Permits needed for collecting bird nests

I got a call the other day from a woman in Marietta who wanted some advice on collecting abandoned bird nests. I asked if she had state and federal permits to do that. She said, no.

To her surprise, I told her that what she was intending to do probably was illegal without the permits, which are seldom granted, and she could face hefty fines if prosecuted. She said she would rethink her plans.

Nearly every native bird species in the U.S. is protected by the stringent 1918 Migratory Bird Treaty Act. Despite its title, the law applies to nearly every native bird in Georgia. The only exceptions: house sparrows, European starlings and pigeons, which are non-natives and considered pests.

Under the law, it is unlawful to “collect nests, eggs, feathers or any other parts of birds” without a government permit. Georgia law also prohibits such activity unless allowed by a Department of Natural Resources permit.

The law originally was passed to halt the once-popular practices of collecting nests and eggs for private “museums” and feathers for making women’s hats. Those practices are no longer major problems, but there is still a danger that collecting nests will harm bird populations, officials say.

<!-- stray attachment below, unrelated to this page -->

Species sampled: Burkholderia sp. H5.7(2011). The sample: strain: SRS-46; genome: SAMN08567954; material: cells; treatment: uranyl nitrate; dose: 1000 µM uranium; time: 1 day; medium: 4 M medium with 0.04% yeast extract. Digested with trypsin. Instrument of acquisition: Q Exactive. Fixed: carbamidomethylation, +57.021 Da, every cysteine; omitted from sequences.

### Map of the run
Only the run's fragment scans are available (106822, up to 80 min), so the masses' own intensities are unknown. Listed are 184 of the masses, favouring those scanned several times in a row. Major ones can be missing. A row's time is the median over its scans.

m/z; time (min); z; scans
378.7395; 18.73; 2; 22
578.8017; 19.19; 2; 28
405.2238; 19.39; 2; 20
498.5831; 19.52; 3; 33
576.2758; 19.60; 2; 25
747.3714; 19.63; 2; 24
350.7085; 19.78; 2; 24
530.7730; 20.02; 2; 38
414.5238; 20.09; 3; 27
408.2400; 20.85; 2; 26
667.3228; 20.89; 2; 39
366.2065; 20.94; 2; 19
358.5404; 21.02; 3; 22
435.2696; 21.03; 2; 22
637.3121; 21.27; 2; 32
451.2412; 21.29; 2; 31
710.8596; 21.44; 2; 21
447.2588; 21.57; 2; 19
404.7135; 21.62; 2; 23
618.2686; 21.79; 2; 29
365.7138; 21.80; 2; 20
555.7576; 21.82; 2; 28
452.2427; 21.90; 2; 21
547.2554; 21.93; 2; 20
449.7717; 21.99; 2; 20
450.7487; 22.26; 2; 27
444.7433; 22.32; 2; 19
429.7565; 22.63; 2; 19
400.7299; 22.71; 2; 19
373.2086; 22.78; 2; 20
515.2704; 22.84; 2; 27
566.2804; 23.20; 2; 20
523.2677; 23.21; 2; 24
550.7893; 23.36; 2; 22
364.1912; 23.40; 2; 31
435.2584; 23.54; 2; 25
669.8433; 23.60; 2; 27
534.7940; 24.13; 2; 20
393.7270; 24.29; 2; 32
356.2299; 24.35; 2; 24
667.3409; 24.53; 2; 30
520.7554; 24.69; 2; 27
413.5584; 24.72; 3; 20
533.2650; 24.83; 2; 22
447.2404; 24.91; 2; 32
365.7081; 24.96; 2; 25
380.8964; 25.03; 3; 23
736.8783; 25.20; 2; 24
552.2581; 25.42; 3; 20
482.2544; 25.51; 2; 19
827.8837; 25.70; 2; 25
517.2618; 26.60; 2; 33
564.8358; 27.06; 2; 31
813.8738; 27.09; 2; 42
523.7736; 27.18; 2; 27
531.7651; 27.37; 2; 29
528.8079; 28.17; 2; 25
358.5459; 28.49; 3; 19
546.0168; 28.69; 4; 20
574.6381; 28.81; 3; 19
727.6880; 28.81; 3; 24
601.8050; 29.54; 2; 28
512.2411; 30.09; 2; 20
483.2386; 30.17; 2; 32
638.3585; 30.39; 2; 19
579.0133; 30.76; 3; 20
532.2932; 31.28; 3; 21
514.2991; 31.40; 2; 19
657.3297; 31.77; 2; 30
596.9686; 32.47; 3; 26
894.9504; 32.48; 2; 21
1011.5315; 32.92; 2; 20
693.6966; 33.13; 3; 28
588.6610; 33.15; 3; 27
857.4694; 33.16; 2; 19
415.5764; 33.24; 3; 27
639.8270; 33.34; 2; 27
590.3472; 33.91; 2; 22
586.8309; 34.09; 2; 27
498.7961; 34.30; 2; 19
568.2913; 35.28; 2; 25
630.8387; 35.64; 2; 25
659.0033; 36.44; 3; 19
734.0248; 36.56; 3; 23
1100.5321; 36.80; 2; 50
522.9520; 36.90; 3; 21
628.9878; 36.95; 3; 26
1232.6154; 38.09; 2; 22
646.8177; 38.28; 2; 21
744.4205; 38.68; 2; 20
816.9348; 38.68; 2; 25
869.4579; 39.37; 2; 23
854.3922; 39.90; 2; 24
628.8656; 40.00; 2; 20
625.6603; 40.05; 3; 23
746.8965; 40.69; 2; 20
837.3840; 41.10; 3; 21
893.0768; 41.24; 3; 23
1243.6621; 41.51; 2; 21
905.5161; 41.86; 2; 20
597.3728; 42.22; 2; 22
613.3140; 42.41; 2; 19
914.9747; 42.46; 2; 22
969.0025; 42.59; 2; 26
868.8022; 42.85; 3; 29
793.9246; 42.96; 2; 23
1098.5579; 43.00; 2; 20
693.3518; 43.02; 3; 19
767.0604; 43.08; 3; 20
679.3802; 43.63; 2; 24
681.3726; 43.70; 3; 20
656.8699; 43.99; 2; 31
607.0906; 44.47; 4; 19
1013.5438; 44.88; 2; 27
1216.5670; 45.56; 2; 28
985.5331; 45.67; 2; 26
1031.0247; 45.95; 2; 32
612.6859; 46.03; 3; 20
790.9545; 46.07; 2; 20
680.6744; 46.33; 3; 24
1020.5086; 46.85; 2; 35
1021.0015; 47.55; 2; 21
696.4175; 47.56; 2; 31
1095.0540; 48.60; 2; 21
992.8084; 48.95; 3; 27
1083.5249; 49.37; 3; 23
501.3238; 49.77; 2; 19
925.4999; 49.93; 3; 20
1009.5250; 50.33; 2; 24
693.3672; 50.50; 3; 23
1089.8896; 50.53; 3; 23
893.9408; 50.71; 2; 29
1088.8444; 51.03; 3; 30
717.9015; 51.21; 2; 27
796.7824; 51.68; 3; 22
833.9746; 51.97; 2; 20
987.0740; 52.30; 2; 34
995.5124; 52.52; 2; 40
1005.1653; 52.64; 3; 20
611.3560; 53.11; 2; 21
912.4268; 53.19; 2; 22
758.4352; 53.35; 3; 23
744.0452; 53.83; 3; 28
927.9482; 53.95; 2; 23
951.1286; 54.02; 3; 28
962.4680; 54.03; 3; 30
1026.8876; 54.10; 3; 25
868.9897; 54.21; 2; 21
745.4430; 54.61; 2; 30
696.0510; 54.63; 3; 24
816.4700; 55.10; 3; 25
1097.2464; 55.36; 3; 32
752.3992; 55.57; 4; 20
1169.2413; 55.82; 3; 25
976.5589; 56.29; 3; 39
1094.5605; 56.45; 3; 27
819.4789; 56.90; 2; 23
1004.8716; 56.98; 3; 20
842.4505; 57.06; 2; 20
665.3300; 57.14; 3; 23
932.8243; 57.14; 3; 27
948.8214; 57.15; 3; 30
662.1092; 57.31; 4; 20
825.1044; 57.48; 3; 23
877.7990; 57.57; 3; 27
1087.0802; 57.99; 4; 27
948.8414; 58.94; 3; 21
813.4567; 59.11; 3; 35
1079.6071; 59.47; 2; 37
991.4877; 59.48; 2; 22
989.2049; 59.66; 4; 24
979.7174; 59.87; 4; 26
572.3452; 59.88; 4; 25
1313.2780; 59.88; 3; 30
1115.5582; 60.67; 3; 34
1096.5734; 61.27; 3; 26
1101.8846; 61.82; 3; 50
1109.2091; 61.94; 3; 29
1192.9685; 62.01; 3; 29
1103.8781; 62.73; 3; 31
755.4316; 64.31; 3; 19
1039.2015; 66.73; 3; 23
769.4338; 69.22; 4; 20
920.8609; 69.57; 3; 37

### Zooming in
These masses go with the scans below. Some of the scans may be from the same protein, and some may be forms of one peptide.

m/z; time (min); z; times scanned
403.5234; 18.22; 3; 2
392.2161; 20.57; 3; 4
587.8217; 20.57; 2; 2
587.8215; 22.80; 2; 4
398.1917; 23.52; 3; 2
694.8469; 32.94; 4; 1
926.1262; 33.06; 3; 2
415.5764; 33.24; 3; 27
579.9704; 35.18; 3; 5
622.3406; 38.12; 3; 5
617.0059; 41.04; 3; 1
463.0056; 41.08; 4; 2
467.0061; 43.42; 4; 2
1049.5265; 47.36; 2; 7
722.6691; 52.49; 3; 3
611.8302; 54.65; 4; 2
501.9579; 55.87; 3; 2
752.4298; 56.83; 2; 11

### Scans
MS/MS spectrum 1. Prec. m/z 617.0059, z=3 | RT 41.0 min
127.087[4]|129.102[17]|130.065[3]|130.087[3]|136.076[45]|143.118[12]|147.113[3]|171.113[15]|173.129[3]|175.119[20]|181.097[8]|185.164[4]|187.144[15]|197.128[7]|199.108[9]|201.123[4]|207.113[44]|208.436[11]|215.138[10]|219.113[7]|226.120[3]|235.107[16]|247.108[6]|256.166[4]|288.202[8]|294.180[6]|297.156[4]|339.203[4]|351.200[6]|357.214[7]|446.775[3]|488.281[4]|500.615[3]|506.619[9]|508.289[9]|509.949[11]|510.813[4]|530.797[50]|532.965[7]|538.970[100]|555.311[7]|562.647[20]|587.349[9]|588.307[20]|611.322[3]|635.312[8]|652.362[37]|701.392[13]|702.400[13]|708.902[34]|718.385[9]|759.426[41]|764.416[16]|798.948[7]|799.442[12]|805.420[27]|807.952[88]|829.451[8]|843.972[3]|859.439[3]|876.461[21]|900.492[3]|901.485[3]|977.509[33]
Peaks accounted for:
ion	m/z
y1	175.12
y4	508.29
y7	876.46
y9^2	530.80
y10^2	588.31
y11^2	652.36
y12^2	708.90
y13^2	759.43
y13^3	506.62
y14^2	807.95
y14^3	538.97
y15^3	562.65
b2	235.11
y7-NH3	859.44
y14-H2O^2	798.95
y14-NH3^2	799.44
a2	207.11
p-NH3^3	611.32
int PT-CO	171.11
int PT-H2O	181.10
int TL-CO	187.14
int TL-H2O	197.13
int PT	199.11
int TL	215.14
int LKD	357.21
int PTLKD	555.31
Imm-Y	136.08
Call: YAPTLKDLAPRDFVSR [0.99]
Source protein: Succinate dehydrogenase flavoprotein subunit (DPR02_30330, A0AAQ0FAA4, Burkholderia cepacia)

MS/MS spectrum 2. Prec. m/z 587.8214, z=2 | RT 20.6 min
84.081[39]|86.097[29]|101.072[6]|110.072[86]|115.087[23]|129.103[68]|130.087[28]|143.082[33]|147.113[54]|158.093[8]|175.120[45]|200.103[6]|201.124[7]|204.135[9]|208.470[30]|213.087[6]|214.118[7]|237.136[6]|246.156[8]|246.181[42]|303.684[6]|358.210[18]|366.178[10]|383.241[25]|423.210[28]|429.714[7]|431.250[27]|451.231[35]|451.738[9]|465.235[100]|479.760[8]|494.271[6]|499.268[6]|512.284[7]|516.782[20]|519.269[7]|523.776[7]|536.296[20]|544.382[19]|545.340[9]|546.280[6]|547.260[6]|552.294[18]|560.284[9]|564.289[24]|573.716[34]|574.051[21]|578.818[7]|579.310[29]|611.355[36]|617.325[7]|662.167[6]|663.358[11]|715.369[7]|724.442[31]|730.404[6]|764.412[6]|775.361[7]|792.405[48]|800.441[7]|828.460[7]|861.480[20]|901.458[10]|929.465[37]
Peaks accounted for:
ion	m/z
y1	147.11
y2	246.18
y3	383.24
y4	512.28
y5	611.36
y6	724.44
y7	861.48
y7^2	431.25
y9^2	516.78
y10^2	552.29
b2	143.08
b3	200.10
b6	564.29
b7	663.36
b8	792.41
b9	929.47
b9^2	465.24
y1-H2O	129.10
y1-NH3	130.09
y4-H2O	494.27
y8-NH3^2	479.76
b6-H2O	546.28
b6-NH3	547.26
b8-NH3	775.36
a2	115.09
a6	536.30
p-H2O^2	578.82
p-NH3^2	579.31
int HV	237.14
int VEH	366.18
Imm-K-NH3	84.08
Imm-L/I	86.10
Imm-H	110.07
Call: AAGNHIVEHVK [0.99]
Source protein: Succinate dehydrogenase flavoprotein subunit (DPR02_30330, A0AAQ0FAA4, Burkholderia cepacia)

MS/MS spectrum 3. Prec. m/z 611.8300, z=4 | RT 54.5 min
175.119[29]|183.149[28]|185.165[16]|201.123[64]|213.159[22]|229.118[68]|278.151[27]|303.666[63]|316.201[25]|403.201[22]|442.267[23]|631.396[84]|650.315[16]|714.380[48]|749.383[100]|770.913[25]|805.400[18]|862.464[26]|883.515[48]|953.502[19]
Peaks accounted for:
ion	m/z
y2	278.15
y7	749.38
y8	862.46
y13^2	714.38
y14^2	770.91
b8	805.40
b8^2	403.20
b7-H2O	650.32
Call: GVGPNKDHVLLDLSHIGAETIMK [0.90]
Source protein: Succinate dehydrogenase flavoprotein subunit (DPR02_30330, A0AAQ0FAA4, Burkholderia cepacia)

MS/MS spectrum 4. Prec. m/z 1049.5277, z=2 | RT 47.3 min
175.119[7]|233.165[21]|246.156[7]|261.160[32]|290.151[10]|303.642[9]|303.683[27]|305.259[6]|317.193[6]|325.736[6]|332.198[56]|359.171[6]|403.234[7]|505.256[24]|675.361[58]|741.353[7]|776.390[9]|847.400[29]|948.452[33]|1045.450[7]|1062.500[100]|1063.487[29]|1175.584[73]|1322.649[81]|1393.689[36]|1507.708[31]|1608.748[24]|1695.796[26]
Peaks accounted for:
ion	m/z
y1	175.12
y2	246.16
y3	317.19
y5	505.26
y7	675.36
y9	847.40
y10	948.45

So, technically, even if you think a nest has been abandoned — and even though most songbirds do not reuse old nests — it might be unlawful to collect or damage the nests.

Some folks say that a strict interpretation would even prohibit removing old nesting material from bluebird boxes. But wildlife officials have determined that is OK.

“You are allowed to clean out your bird house and remove a nest,” said Mike Mengak, a University of Georgia wildlife expert. “You are allowed to remove nesting material from a structure on your property — like a garage or porch. You cannot disturb the nesting material if there is a bird or eggs in it.”

For a good explanation of “dos and don’ts” under the law, visit: dnr.state.md.us/wildlife/Plants_Wildlife/MBirdTreatyAct.asp.

In the sky: Hurrah! Spring arrives at 6:45 a.m. Friday, said David Dundee, Tellus Science Museum astronomer. The moon also will be new Friday. Mercury is low in the east just before sunrise. Venus and Mars are in the west just after dark and set a few hours later. Jupiter is high in the east just after dark and is visible all night. Saturn rises out of the east at about midnight.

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